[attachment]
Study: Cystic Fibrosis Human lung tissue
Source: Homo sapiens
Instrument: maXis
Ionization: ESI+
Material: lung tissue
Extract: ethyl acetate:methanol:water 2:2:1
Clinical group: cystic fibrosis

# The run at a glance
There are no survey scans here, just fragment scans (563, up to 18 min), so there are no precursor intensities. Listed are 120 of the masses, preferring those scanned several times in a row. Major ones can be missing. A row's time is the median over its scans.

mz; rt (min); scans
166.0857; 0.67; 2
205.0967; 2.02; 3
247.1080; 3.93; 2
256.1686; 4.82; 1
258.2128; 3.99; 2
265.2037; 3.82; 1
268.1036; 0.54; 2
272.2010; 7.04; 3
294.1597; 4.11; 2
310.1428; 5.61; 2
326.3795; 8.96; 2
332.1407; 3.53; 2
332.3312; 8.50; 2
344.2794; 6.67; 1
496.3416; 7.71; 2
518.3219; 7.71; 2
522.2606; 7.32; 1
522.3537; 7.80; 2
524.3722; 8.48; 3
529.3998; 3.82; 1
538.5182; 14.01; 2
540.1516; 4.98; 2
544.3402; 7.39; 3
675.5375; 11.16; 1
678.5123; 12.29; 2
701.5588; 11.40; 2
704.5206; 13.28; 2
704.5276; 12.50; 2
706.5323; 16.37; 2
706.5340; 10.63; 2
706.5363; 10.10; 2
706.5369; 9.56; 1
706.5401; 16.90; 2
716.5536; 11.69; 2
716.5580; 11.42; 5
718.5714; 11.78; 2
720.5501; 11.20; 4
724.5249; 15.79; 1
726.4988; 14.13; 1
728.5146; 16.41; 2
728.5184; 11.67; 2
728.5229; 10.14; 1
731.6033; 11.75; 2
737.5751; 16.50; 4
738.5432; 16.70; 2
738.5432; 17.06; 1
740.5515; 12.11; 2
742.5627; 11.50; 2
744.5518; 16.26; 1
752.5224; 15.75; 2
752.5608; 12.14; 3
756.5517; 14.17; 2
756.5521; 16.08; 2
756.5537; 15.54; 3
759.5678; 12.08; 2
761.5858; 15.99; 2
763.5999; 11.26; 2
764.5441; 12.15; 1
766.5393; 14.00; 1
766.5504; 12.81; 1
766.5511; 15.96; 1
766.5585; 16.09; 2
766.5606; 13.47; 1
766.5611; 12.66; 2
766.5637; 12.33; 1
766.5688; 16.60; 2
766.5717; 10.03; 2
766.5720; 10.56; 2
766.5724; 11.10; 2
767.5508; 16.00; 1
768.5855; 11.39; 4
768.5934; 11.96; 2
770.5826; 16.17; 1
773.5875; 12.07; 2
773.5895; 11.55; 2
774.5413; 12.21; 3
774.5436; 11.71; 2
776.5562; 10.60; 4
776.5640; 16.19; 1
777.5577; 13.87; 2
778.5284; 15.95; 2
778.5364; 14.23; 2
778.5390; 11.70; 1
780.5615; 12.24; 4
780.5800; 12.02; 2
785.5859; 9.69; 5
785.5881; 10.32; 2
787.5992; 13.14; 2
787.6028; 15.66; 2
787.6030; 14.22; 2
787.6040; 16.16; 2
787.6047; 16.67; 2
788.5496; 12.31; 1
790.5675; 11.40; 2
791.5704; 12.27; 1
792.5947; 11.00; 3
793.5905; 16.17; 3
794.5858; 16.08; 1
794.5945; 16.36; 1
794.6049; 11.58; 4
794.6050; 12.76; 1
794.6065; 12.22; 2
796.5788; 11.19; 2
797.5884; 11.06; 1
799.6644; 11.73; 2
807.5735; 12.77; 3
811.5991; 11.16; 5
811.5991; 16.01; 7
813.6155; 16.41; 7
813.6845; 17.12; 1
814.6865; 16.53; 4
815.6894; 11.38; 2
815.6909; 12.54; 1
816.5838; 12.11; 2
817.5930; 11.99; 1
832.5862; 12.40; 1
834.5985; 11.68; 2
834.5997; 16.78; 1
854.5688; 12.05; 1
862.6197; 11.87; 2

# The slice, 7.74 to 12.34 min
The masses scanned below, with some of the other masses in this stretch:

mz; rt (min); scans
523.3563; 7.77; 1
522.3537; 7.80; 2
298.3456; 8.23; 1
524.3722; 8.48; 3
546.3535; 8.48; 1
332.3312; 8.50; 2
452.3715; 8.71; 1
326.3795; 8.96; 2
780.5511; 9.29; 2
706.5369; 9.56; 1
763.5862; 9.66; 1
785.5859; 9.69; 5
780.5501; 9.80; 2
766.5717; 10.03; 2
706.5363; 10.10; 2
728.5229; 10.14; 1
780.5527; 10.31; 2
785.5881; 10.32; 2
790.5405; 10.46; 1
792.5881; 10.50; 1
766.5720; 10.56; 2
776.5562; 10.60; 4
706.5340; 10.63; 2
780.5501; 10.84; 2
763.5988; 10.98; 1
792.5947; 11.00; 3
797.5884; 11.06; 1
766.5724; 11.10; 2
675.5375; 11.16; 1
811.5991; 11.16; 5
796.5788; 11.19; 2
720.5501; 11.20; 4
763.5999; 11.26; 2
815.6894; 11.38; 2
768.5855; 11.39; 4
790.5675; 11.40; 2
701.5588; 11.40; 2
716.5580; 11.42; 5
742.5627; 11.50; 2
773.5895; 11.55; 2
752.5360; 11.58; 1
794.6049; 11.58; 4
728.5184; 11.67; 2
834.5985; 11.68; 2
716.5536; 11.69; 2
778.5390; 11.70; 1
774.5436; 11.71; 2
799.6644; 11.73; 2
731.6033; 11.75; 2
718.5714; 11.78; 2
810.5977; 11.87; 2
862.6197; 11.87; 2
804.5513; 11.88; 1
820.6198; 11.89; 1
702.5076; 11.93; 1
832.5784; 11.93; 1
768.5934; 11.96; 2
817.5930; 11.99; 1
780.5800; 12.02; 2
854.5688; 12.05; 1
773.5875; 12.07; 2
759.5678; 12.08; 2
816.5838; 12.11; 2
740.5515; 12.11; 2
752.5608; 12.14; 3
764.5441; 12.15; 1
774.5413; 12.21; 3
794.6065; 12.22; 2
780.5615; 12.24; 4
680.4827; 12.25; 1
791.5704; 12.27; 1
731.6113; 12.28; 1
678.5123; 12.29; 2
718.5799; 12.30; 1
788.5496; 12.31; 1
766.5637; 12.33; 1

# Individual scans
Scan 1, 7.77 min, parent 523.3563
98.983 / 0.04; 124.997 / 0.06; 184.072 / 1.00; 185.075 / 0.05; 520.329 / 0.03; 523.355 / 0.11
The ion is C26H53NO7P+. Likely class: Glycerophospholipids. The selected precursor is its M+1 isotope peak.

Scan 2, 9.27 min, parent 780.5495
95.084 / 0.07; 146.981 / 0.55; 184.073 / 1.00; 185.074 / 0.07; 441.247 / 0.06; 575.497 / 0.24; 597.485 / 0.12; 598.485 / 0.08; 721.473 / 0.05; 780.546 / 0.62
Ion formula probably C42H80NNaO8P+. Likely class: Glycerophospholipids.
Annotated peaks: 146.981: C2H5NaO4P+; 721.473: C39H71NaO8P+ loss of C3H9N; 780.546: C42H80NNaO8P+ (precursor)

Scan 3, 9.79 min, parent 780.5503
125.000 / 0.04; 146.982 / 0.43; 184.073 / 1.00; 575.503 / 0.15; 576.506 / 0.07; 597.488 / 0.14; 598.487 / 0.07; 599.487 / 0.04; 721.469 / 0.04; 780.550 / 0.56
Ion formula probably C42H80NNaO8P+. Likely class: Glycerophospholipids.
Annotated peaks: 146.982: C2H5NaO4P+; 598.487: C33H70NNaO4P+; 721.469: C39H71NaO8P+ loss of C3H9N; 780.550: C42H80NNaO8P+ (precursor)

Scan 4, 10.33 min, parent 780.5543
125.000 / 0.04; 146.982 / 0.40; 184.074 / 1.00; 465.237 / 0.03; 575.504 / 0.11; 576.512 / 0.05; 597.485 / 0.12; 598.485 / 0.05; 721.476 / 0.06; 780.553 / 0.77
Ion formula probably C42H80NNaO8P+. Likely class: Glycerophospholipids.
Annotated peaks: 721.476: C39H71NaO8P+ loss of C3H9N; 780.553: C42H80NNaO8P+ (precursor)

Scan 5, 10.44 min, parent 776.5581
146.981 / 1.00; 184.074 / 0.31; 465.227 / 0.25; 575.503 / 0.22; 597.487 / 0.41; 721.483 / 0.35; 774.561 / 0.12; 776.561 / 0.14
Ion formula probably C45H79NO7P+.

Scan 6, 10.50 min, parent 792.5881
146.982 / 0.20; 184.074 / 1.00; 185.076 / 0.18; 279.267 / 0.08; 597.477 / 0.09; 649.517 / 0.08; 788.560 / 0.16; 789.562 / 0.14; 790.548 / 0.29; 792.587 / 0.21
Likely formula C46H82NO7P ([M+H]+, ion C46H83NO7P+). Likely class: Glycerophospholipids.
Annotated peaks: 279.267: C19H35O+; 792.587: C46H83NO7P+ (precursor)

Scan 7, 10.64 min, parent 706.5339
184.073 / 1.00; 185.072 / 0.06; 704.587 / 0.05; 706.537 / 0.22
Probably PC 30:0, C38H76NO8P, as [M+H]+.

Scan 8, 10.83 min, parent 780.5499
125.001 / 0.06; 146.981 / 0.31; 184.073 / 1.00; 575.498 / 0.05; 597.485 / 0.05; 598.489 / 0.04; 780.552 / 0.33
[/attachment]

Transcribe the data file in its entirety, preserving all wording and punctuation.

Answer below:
Study: Cystic Fibrosis Human lung tissue
Source: Homo sapiens
Instrument: maXis
Ionization: ESI+
Material: lung tissue
Extract: ethyl acetate:methanol:water 2:2:1
Clinical group: cystic fibrosis

# The run at a glance
There are no survey scans here, just fragment scans (563, up to 18 min), so there are no precursor intensities. Listed are 120 of the masses, preferring those scanned several times in a row. Major ones can be missing. A row's time is the median over its scans.

mz; rt (min); scans
166.0857; 0.67; 2
205.0967; 2.02; 3
247.1080; 3.93; 2
256.1686; 4.82; 1
258.2128; 3.99; 2
265.2037; 3.82; 1
268.1036; 0.54; 2
272.2010; 7.04; 3
294.1597; 4.11; 2
310.1428; 5.61; 2
326.3795; 8.96; 2
332.1407; 3.53; 2
332.3312; 8.50; 2
344.2794; 6.67; 1
496.3416; 7.71; 2
518.3219; 7.71; 2
522.2606; 7.32; 1
522.3537; 7.80; 2
524.3722; 8.48; 3
529.3998; 3.82; 1
538.5182; 14.01; 2
540.1516; 4.98; 2
544.3402; 7.39; 3
675.5375; 11.16; 1
678.5123; 12.29; 2
701.5588; 11.40; 2
704.5206; 13.28; 2
704.5276; 12.50; 2
706.5323; 16.37; 2
706.5340; 10.63; 2
706.5363; 10.10; 2
706.5369; 9.56; 1
706.5401; 16.90; 2
716.5536; 11.69; 2
716.5580; 11.42; 5
718.5714; 11.78; 2
720.5501; 11.20; 4
724.5249; 15.79; 1
726.4988; 14.13; 1
728.5146; 16.41; 2
728.5184; 11.67; 2
728.5229; 10.14; 1
731.6033; 11.75; 2
737.5751; 16.50; 4
738.5432; 16.70; 2
738.5432; 17.06; 1
740.5515; 12.11; 2
742.5627; 11.50; 2
744.5518; 16.26; 1
752.5224; 15.75; 2
752.5608; 12.14; 3
756.5517; 14.17; 2
756.5521; 16.08; 2
756.5537; 15.54; 3
759.5678; 12.08; 2
761.5858; 15.99; 2
763.5999; 11.26; 2
764.5441; 12.15; 1
766.5393; 14.00; 1
766.5504; 12.81; 1
766.5511; 15.96; 1
766.5585; 16.09; 2
766.5606; 13.47; 1
766.5611; 12.66; 2
766.5637; 12.33; 1
766.5688; 16.60; 2
766.5717; 10.03; 2
766.5720; 10.56; 2
766.5724; 11.10; 2
767.5508; 16.00; 1
768.5855; 11.39; 4
768.5934; 11.96; 2
770.5826; 16.17; 1
773.5875; 12.07; 2
773.5895; 11.55; 2
774.5413; 12.21; 3
774.5436; 11.71; 2
776.5562; 10.60; 4
776.5640; 16.19; 1
777.5577; 13.87; 2
778.5284; 15.95; 2
778.5364; 14.23; 2
778.5390; 11.70; 1
780.5615; 12.24; 4
780.5800; 12.02; 2
785.5859; 9.69; 5
785.5881; 10.32; 2
787.5992; 13.14; 2
787.6028; 15.66; 2
787.6030; 14.22; 2
787.6040; 16.16; 2
787.6047; 16.67; 2
788.5496; 12.31; 1
790.5675; 11.40; 2
791.5704; 12.27; 1
792.5947; 11.00; 3
793.5905; 16.17; 3
794.5858; 16.08; 1
794.5945; 16.36; 1
794.6049; 11.58; 4
794.6050; 12.76; 1
794.6065; 12.22; 2
796.5788; 11.19; 2
797.5884; 11.06; 1
799.6644; 11.73; 2
807.5735; 12.77; 3
811.5991; 11.16; 5
811.5991; 16.01; 7
813.6155; 16.41; 7
813.6845; 17.12; 1
814.6865; 16.53; 4
815.6894; 11.38; 2
815.6909; 12.54; 1
816.5838; 12.11; 2
817.5930; 11.99; 1
832.5862; 12.40; 1
834.5985; 11.68; 2
834.5997; 16.78; 1
854.5688; 12.05; 1
862.6197; 11.87; 2

# The slice, 7.74 to 12.34 min
The masses scanned below, with some of the other masses in this stretch:

mz; rt (min); scans
523.3563; 7.77; 1
522.3537; 7.80; 2
298.3456; 8.23; 1
524.3722; 8.48; 3
546.3535; 8.48; 1
332.3312; 8.50; 2
452.3715; 8.71; 1
326.3795; 8.96; 2
780.5511; 9.29; 2
706.5369; 9.56; 1
763.5862; 9.66; 1
785.5859; 9.69; 5
780.5501; 9.80; 2
766.5717; 10.03; 2
706.5363; 10.10; 2
728.5229; 10.14; 1
780.5527; 10.31; 2
785.5881; 10.32; 2
790.5405; 10.46; 1
792.5881; 10.50; 1
766.5720; 10.56; 2
776.5562; 10.60; 4
706.5340; 10.63; 2
780.5501; 10.84; 2
763.5988; 10.98; 1
792.5947; 11.00; 3
797.5884; 11.06; 1
766.5724; 11.10; 2
675.5375; 11.16; 1
811.5991; 11.16; 5
796.5788; 11.19; 2
720.5501; 11.20; 4
763.5999; 11.26; 2
815.6894; 11.38; 2
768.5855; 11.39; 4
790.5675; 11.40; 2
701.5588; 11.40; 2
716.5580; 11.42; 5
742.5627; 11.50; 2
773.5895; 11.55; 2
752.5360; 11.58; 1
794.6049; 11.58; 4
728.5184; 11.67; 2
834.5985; 11.68; 2
716.5536; 11.69; 2
778.5390; 11.70; 1
774.5436; 11.71; 2
799.6644; 11.73; 2
731.6033; 11.75; 2
718.5714; 11.78; 2
810.5977; 11.87; 2
862.6197; 11.87; 2
804.5513; 11.88; 1
820.6198; 11.89; 1
702.5076; 11.93; 1
832.5784; 11.93; 1
768.5934; 11.96; 2
817.5930; 11.99; 1
780.5800; 12.02; 2
854.5688; 12.05; 1
773.5875; 12.07; 2
759.5678; 12.08; 2
816.5838; 12.11; 2
740.5515; 12.11; 2
752.5608; 12.14; 3
764.5441; 12.15; 1
774.5413; 12.21; 3
794.6065; 12.22; 2
780.5615; 12.24; 4
680.4827; 12.25; 1
791.5704; 12.27; 1
731.6113; 12.28; 1
678.5123; 12.29; 2
718.5799; 12.30; 1
788.5496; 12.31; 1
766.5637; 12.33; 1

# Individual scans
Scan 1, 7.77 min, parent 523.3563
98.983 / 0.04; 124.997 / 0.06; 184.072 / 1.00; 185.075 / 0.05; 520.329 / 0.03; 523.355 / 0.11
The ion is C26H53NO7P+. Likely class: Glycerophospholipids. The selected precursor is its M+1 isotope peak.

Scan 2, 9.27 min, parent 780.5495
95.084 / 0.07; 146.981 / 0.55; 184.073 / 1.00; 185.074 / 0.07; 441.247 / 0.06; 575.497 / 0.24; 597.485 / 0.12; 598.485 / 0.08; 721.473 / 0.05; 780.546 / 0.62
Ion formula probably C42H80NNaO8P+. Likely class: Glycerophospholipids.
Annotated peaks: 146.981: C2H5NaO4P+; 721.473: C39H71NaO8P+ loss of C3H9N; 780.546: C42H80NNaO8P+ (precursor)

Scan 3, 9.79 min, parent 780.5503
125.000 / 0.04; 146.982 / 0.43; 184.073 / 1.00; 575.503 / 0.15; 576.506 / 0.07; 597.488 / 0.14; 598.487 / 0.07; 599.487 / 0.04; 721.469 / 0.04; 780.550 / 0.56
Ion formula probably C42H80NNaO8P+. Likely class: Glycerophospholipids.
Annotated peaks: 146.982: C2H5NaO4P+; 598.487: C33H70NNaO4P+; 721.469: C39H71NaO8P+ loss of C3H9N; 780.550: C42H80NNaO8P+ (precursor)

Scan 4, 10.33 min, parent 780.5543
125.000 / 0.04; 146.982 / 0.40; 184.074 / 1.00; 465.237 / 0.03; 575.504 / 0.11; 576.512 / 0.05; 597.485 / 0.12; 598.485 / 0.05; 721.476 / 0.06; 780.553 / 0.77
Ion formula probably C42H80NNaO8P+. Likely class: Glycerophospholipids.
Annotated peaks: 721.476: C39H71NaO8P+ loss of C3H9N; 780.553: C42H80NNaO8P+ (precursor)

Scan 5, 10.44 min, parent 776.5581
146.981 / 1.00; 184.074 / 0.31; 465.227 / 0.25; 575.503 / 0.22; 597.487 / 0.41; 721.483 / 0.35; 774.561 / 0.12; 776.561 / 0.14
Ion formula probably C45H79NO7P+.

Scan 6, 10.50 min, parent 792.5881
146.982 / 0.20; 184.074 / 1.00; 185.076 / 0.18; 279.267 / 0.08; 597.477 / 0.09; 649.517 / 0.08; 788.560 / 0.16; 789.562 / 0.14; 790.548 / 0.29; 792.587 / 0.21
Likely formula C46H82NO7P ([M+H]+, ion C46H83NO7P+). Likely class: Glycerophospholipids.
Annotated peaks: 279.267: C19H35O+; 792.587: C46H83NO7P+ (precursor)

Scan 7, 10.64 min, parent 706.5339
184.073 / 1.00; 185.072 / 0.06; 704.587 / 0.05; 706.537 / 0.22
Probably PC 30:0, C38H76NO8P, as [M+H]+.

Scan 8, 10.83 min, parent 780.5499
125.001 / 0.06; 146.981 / 0.31; 184.073 / 1.00; 575.498 / 0.05; 597.485 / 0.05; 598.489 / 0.04; 780.552 / 0.33